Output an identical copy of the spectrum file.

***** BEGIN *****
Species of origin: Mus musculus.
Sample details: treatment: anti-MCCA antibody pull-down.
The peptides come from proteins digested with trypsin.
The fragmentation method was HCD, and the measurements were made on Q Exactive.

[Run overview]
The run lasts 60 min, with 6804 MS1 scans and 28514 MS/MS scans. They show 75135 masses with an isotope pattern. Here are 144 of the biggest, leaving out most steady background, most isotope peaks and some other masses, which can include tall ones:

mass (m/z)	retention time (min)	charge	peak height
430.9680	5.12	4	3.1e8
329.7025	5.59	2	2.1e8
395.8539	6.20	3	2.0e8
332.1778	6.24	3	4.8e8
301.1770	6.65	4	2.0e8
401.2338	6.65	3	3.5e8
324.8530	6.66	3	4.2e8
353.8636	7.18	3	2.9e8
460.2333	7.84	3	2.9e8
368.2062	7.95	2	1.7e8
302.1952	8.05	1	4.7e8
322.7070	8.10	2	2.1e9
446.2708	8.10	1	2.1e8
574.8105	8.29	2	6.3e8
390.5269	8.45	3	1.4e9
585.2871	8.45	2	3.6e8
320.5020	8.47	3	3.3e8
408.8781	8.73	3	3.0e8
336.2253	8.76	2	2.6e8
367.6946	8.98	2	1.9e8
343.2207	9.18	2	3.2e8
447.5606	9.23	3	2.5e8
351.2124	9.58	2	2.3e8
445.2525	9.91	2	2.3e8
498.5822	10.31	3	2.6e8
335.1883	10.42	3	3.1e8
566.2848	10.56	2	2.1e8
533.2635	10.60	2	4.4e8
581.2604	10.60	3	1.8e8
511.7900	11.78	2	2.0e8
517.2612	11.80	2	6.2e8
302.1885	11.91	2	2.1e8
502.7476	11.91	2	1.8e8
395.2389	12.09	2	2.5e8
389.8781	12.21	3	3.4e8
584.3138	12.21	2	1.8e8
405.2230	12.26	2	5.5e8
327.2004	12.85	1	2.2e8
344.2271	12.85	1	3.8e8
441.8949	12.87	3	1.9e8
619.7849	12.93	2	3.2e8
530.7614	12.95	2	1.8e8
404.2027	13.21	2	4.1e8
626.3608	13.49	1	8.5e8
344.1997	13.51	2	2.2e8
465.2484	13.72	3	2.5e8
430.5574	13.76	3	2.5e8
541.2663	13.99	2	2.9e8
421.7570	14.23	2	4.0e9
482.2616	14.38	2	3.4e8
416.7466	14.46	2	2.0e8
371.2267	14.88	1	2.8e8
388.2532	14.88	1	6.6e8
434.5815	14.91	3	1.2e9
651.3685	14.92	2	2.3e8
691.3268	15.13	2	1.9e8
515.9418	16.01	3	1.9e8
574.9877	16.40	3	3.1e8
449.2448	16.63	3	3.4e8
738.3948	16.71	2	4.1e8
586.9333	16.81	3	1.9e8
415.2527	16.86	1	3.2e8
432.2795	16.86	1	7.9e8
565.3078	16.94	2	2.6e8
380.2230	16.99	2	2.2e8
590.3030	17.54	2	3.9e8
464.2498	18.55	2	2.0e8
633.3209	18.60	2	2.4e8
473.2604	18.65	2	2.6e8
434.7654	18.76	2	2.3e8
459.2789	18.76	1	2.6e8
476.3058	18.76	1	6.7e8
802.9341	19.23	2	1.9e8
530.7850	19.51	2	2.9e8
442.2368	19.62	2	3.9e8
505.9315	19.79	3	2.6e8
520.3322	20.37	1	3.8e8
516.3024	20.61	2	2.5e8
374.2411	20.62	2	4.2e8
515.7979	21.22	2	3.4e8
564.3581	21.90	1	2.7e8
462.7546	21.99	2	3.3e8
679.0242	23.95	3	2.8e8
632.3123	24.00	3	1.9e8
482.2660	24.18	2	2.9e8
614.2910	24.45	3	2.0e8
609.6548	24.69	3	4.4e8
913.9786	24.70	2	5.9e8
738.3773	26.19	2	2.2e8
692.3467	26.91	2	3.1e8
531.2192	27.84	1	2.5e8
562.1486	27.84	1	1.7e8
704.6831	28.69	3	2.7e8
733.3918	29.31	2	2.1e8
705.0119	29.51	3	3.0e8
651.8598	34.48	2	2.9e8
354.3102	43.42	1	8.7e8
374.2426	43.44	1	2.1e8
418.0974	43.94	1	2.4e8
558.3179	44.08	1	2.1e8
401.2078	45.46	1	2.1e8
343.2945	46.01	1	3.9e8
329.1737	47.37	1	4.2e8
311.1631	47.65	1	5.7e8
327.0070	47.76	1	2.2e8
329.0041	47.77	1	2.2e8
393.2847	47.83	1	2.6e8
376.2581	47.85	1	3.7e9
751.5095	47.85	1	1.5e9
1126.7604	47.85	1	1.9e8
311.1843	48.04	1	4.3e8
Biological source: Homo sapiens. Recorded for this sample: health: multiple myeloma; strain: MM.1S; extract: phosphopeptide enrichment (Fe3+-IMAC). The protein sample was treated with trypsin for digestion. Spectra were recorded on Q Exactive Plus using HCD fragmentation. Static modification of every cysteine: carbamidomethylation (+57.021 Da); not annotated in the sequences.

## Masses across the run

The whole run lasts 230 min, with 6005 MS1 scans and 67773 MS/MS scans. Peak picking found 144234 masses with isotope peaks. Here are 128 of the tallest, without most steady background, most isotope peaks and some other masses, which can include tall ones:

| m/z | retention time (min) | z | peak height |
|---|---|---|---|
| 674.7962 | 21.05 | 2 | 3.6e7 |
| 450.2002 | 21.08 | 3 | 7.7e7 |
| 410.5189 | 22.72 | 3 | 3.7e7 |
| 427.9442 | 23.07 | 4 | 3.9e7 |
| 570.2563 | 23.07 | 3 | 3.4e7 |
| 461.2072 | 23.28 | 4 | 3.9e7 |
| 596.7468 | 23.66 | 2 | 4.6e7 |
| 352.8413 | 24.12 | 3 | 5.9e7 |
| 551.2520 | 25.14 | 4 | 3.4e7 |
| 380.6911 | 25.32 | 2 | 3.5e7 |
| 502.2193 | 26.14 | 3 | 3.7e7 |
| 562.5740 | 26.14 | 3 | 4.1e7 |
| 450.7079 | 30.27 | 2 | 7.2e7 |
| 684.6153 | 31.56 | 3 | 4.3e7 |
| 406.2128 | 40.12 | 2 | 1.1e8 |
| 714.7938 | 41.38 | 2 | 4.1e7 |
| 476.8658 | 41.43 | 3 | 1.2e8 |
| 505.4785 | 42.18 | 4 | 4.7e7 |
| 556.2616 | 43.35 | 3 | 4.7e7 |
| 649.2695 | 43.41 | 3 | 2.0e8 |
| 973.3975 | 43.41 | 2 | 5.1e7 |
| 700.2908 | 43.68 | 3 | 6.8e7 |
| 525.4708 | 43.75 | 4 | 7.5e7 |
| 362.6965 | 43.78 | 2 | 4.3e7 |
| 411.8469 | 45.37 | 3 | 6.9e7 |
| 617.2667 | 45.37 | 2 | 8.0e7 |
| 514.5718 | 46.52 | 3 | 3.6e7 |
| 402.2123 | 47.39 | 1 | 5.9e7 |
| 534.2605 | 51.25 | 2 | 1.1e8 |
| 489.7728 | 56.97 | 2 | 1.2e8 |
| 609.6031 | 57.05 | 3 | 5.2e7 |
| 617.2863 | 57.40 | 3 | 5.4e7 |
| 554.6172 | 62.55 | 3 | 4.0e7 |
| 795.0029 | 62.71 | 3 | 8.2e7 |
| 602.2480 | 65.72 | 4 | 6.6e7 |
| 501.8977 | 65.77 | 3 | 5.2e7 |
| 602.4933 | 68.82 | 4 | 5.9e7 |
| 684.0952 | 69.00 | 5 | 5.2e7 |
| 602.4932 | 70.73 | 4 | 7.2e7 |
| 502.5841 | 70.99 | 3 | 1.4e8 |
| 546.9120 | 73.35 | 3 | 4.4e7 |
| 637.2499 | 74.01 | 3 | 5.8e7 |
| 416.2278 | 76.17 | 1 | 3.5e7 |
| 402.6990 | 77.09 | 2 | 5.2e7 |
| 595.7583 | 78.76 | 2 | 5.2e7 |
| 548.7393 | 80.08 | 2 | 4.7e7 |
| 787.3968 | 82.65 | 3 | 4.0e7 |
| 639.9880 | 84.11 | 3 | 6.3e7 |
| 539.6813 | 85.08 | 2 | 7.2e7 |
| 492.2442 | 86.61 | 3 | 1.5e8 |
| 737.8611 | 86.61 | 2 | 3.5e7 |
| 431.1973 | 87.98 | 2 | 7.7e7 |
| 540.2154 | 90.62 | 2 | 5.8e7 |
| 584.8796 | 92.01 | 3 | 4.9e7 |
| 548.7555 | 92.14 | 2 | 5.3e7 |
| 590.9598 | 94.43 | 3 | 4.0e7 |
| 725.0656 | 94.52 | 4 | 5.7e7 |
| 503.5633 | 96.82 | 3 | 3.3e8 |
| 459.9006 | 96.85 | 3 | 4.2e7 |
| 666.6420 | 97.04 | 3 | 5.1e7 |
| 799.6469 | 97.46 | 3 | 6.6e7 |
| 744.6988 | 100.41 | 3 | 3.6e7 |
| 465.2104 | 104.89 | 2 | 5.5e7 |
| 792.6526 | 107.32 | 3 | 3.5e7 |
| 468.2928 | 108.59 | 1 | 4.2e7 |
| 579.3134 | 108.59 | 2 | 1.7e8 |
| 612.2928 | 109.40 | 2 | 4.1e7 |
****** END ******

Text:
Species of origin: Mus musculus.
Sample details: treatment: anti-MCCA antibody pull-down.
The peptides come from proteins digested with trypsin.
The fragmentation method was HCD, and the measurements were made on Q Exactive.

[Run overview]
The run lasts 60 min, with 6804 MS1 scans and 28514 MS/MS scans. They show 75135 masses with an isotope pattern. Here are 144 of the biggest, leaving out most steady background, most isotope peaks and some other masses, which can include tall ones:

mass (m/z)	retention time (min)	charge	peak height
430.9680	5.12	4	3.1e8
329.7025	5.59	2	2.1e8
395.8539	6.20	3	2.0e8
332.1778	6.24	3	4.8e8
301.1770	6.65	4	2.0e8
401.2338	6.65	3	3.5e8
324.8530	6.66	3	4.2e8
353.8636	7.18	3	2.9e8
460.2333	7.84	3	2.9e8
368.2062	7.95	2	1.7e8
302.1952	8.05	1	4.7e8
322.7070	8.10	2	2.1e9
446.2708	8.10	1	2.1e8
574.8105	8.29	2	6.3e8
390.5269	8.45	3	1.4e9
585.2871	8.45	2	3.6e8
320.5020	8.47	3	3.3e8
408.8781	8.73	3	3.0e8
336.2253	8.76	2	2.6e8
367.6946	8.98	2	1.9e8
343.2207	9.18	2	3.2e8
447.5606	9.23	3	2.5e8
351.2124	9.58	2	2.3e8
445.2525	9.91	2	2.3e8
498.5822	10.31	3	2.6e8
335.1883	10.42	3	3.1e8
566.2848	10.56	2	2.1e8
533.2635	10.60	2	4.4e8
581.2604	10.60	3	1.8e8
511.7900	11.78	2	2.0e8
517.2612	11.80	2	6.2e8
302.1885	11.91	2	2.1e8
502.7476	11.91	2	1.8e8
395.2389	12.09	2	2.5e8
389.8781	12.21	3	3.4e8
584.3138	12.21	2	1.8e8
405.2230	12.26	2	5.5e8
327.2004	12.85	1	2.2e8
344.2271	12.85	1	3.8e8
441.8949	12.87	3	1.9e8
619.7849	12.93	2	3.2e8
530.7614	12.95	2	1.8e8
404.2027	13.21	2	4.1e8
626.3608	13.49	1	8.5e8
344.1997	13.51	2	2.2e8
465.2484	13.72	3	2.5e8
430.5574	13.76	3	2.5e8
541.2663	13.99	2	2.9e8
421.7570	14.23	2	4.0e9
482.2616	14.38	2	3.4e8
416.7466	14.46	2	2.0e8
371.2267	14.88	1	2.8e8
388.2532	14.88	1	6.6e8
434.5815	14.91	3	1.2e9
651.3685	14.92	2	2.3e8
691.3268	15.13	2	1.9e8
515.9418	16.01	3	1.9e8
574.9877	16.40	3	3.1e8
449.2448	16.63	3	3.4e8
738.3948	16.71	2	4.1e8
586.9333	16.81	3	1.9e8
415.2527	16.86	1	3.2e8
432.2795	16.86	1	7.9e8
565.3078	16.94	2	2.6e8
380.2230	16.99	2	2.2e8
590.3030	17.54	2	3.9e8
464.2498	18.55	2	2.0e8
633.3209	18.60	2	2.4e8
473.2604	18.65	2	2.6e8
434.7654	18.76	2	2.3e8
459.2789	18.76	1	2.6e8
476.3058	18.76	1	6.7e8
802.9341	19.23	2	1.9e8
530.7850	19.51	2	2.9e8
442.2368	19.62	2	3.9e8
505.9315	19.79	3	2.6e8
520.3322	20.37	1	3.8e8
516.3024	20.61	2	2.5e8
374.2411	20.62	2	4.2e8
515.7979	21.22	2	3.4e8
564.3581	21.90	1	2.7e8
462.7546	21.99	2	3.3e8
679.0242	23.95	3	2.8e8
632.3123	24.00	3	1.9e8
482.2660	24.18	2	2.9e8
614.2910	24.45	3	2.0e8
609.6548	24.69	3	4.4e8
913.9786	24.70	2	5.9e8
738.3773	26.19	2	2.2e8
692.3467	26.91	2	3.1e8
531.2192	27.84	1	2.5e8
562.1486	27.84	1	1.7e8
704.6831	28.69	3	2.7e8
733.3918	29.31	2	2.1e8
705.0119	29.51	3	3.0e8
651.8598	34.48	2	2.9e8
354.3102	43.42	1	8.7e8
374.2426	43.44	1	2.1e8
418.0974	43.94	1	2.4e8
558.3179	44.08	1	2.1e8
401.2078	45.46	1	2.1e8
343.2945	46.01	1	3.9e8
329.1737	47.37	1	4.2e8
311.1631	47.65	1	5.7e8
327.0070	47.76	1	2.2e8
329.0041	47.77	1	2.2e8
393.2847	47.83	1	2.6e8
376.2581	47.85	1	3.7e9
751.5095	47.85	1	1.5e9
1126.7604	47.85	1	1.9e8
311.1843	48.04	1	4.3e8
Biological source: Homo sapiens. Recorded for this sample: health: multiple myeloma; strain: MM.1S; extract: phosphopeptide enrichment (Fe3+-IMAC). The protein sample was treated with trypsin for digestion. Spectra were recorded on Q Exactive Plus using HCD fragmentation. Static modification of every cysteine: carbamidomethylation (+57.021 Da); not annotated in the sequences.

## Masses across the run

The whole run lasts 230 min, with 6005 MS1 scans and 67773 MS/MS scans. Peak picking found 144234 masses with isotope peaks. Here are 128 of the tallest, without most steady background, most isotope peaks and some other masses, which can include tall ones:

| m/z | retention time (min) | z | peak height |
|---|---|---|---|
| 674.7962 | 21.05 | 2 | 3.6e7 |
| 450.2002 | 21.08 | 3 | 7.7e7 |
| 410.5189 | 22.72 | 3 | 3.7e7 |
| 427.9442 | 23.07 | 4 | 3.9e7 |
| 570.2563 | 23.07 | 3 | 3.4e7 |
| 461.2072 | 23.28 | 4 | 3.9e7 |
| 596.7468 | 23.66 | 2 | 4.6e7 |
| 352.8413 | 24.12 | 3 | 5.9e7 |
| 551.2520 | 25.14 | 4 | 3.4e7 |
| 380.6911 | 25.32 | 2 | 3.5e7 |
| 502.2193 | 26.14 | 3 | 3.7e7 |
| 562.5740 | 26.14 | 3 | 4.1e7 |
| 450.7079 | 30.27 | 2 | 7.2e7 |
| 684.6153 | 31.56 | 3 | 4.3e7 |
| 406.2128 | 40.12 | 2 | 1.1e8 |
| 714.7938 | 41.38 | 2 | 4.1e7 |
| 476.8658 | 41.43 | 3 | 1.2e8 |
| 505.4785 | 42.18 | 4 | 4.7e7 |
| 556.2616 | 43.35 | 3 | 4.7e7 |
| 649.2695 | 43.41 | 3 | 2.0e8 |
| 973.3975 | 43.41 | 2 | 5.1e7 |
| 700.2908 | 43.68 | 3 | 6.8e7 |
| 525.4708 | 43.75 | 4 | 7.5e7 |
| 362.6965 | 43.78 | 2 | 4.3e7 |
| 411.8469 | 45.37 | 3 | 6.9e7 |
| 617.2667 | 45.37 | 2 | 8.0e7 |
| 514.5718 | 46.52 | 3 | 3.6e7 |
| 402.2123 | 47.39 | 1 | 5.9e7 |
| 534.2605 | 51.25 | 2 | 1.1e8 |
| 489.7728 | 56.97 | 2 | 1.2e8 |
| 609.6031 | 57.05 | 3 | 5.2e7 |
| 617.2863 | 57.40 | 3 | 5.4e7 |
| 554.6172 | 62.55 | 3 | 4.0e7 |
| 795.0029 | 62.71 | 3 | 8.2e7 |
| 602.2480 | 65.72 | 4 | 6.6e7 |
| 501.8977 | 65.77 | 3 | 5.2e7 |
| 602.4933 | 68.82 | 4 | 5.9e7 |
| 684.0952 | 69.00 | 5 | 5.2e7 |
| 602.4932 | 70.73 | 4 | 7.2e7 |
| 502.5841 | 70.99 | 3 | 1.4e8 |
| 546.9120 | 73.35 | 3 | 4.4e7 |
| 637.2499 | 74.01 | 3 | 5.8e7 |
| 416.2278 | 76.17 | 1 | 3.5e7 |
| 402.6990 | 77.09 | 2 | 5.2e7 |
| 595.7583 | 78.76 | 2 | 5.2e7 |
| 548.7393 | 80.08 | 2 | 4.7e7 |
| 787.3968 | 82.65 | 3 | 4.0e7 |
| 639.9880 | 84.11 | 3 | 6.3e7 |
| 539.6813 | 85.08 | 2 | 7.2e7 |
| 492.2442 | 86.61 | 3 | 1.5e8 |
| 737.8611 | 86.61 | 2 | 3.5e7 |
| 431.1973 | 87.98 | 2 | 7.7e7 |
| 540.2154 | 90.62 | 2 | 5.8e7 |
| 584.8796 | 92.01 | 3 | 4.9e7 |
| 548.7555 | 92.14 | 2 | 5.3e7 |
| 590.9598 | 94.43 | 3 | 4.0e7 |
| 725.0656 | 94.52 | 4 | 5.7e7 |
| 503.5633 | 96.82 | 3 | 3.3e8 |
| 459.9006 | 96.85 | 3 | 4.2e7 |
| 666.6420 | 97.04 | 3 | 5.1e7 |
| 799.6469 | 97.46 | 3 | 6.6e7 |
| 744.6988 | 100.41 | 3 | 3.6e7 |
| 465.2104 | 104.89 | 2 | 5.5e7 |
| 792.6526 | 107.32 | 3 | 3.5e7 |
| 468.2928 | 108.59 | 1 | 4.2e7 |
| 579.3134 | 108.59 | 2 | 1.7e8 |
| 612.2928 | 109.40 | 2 | 4.1e7 |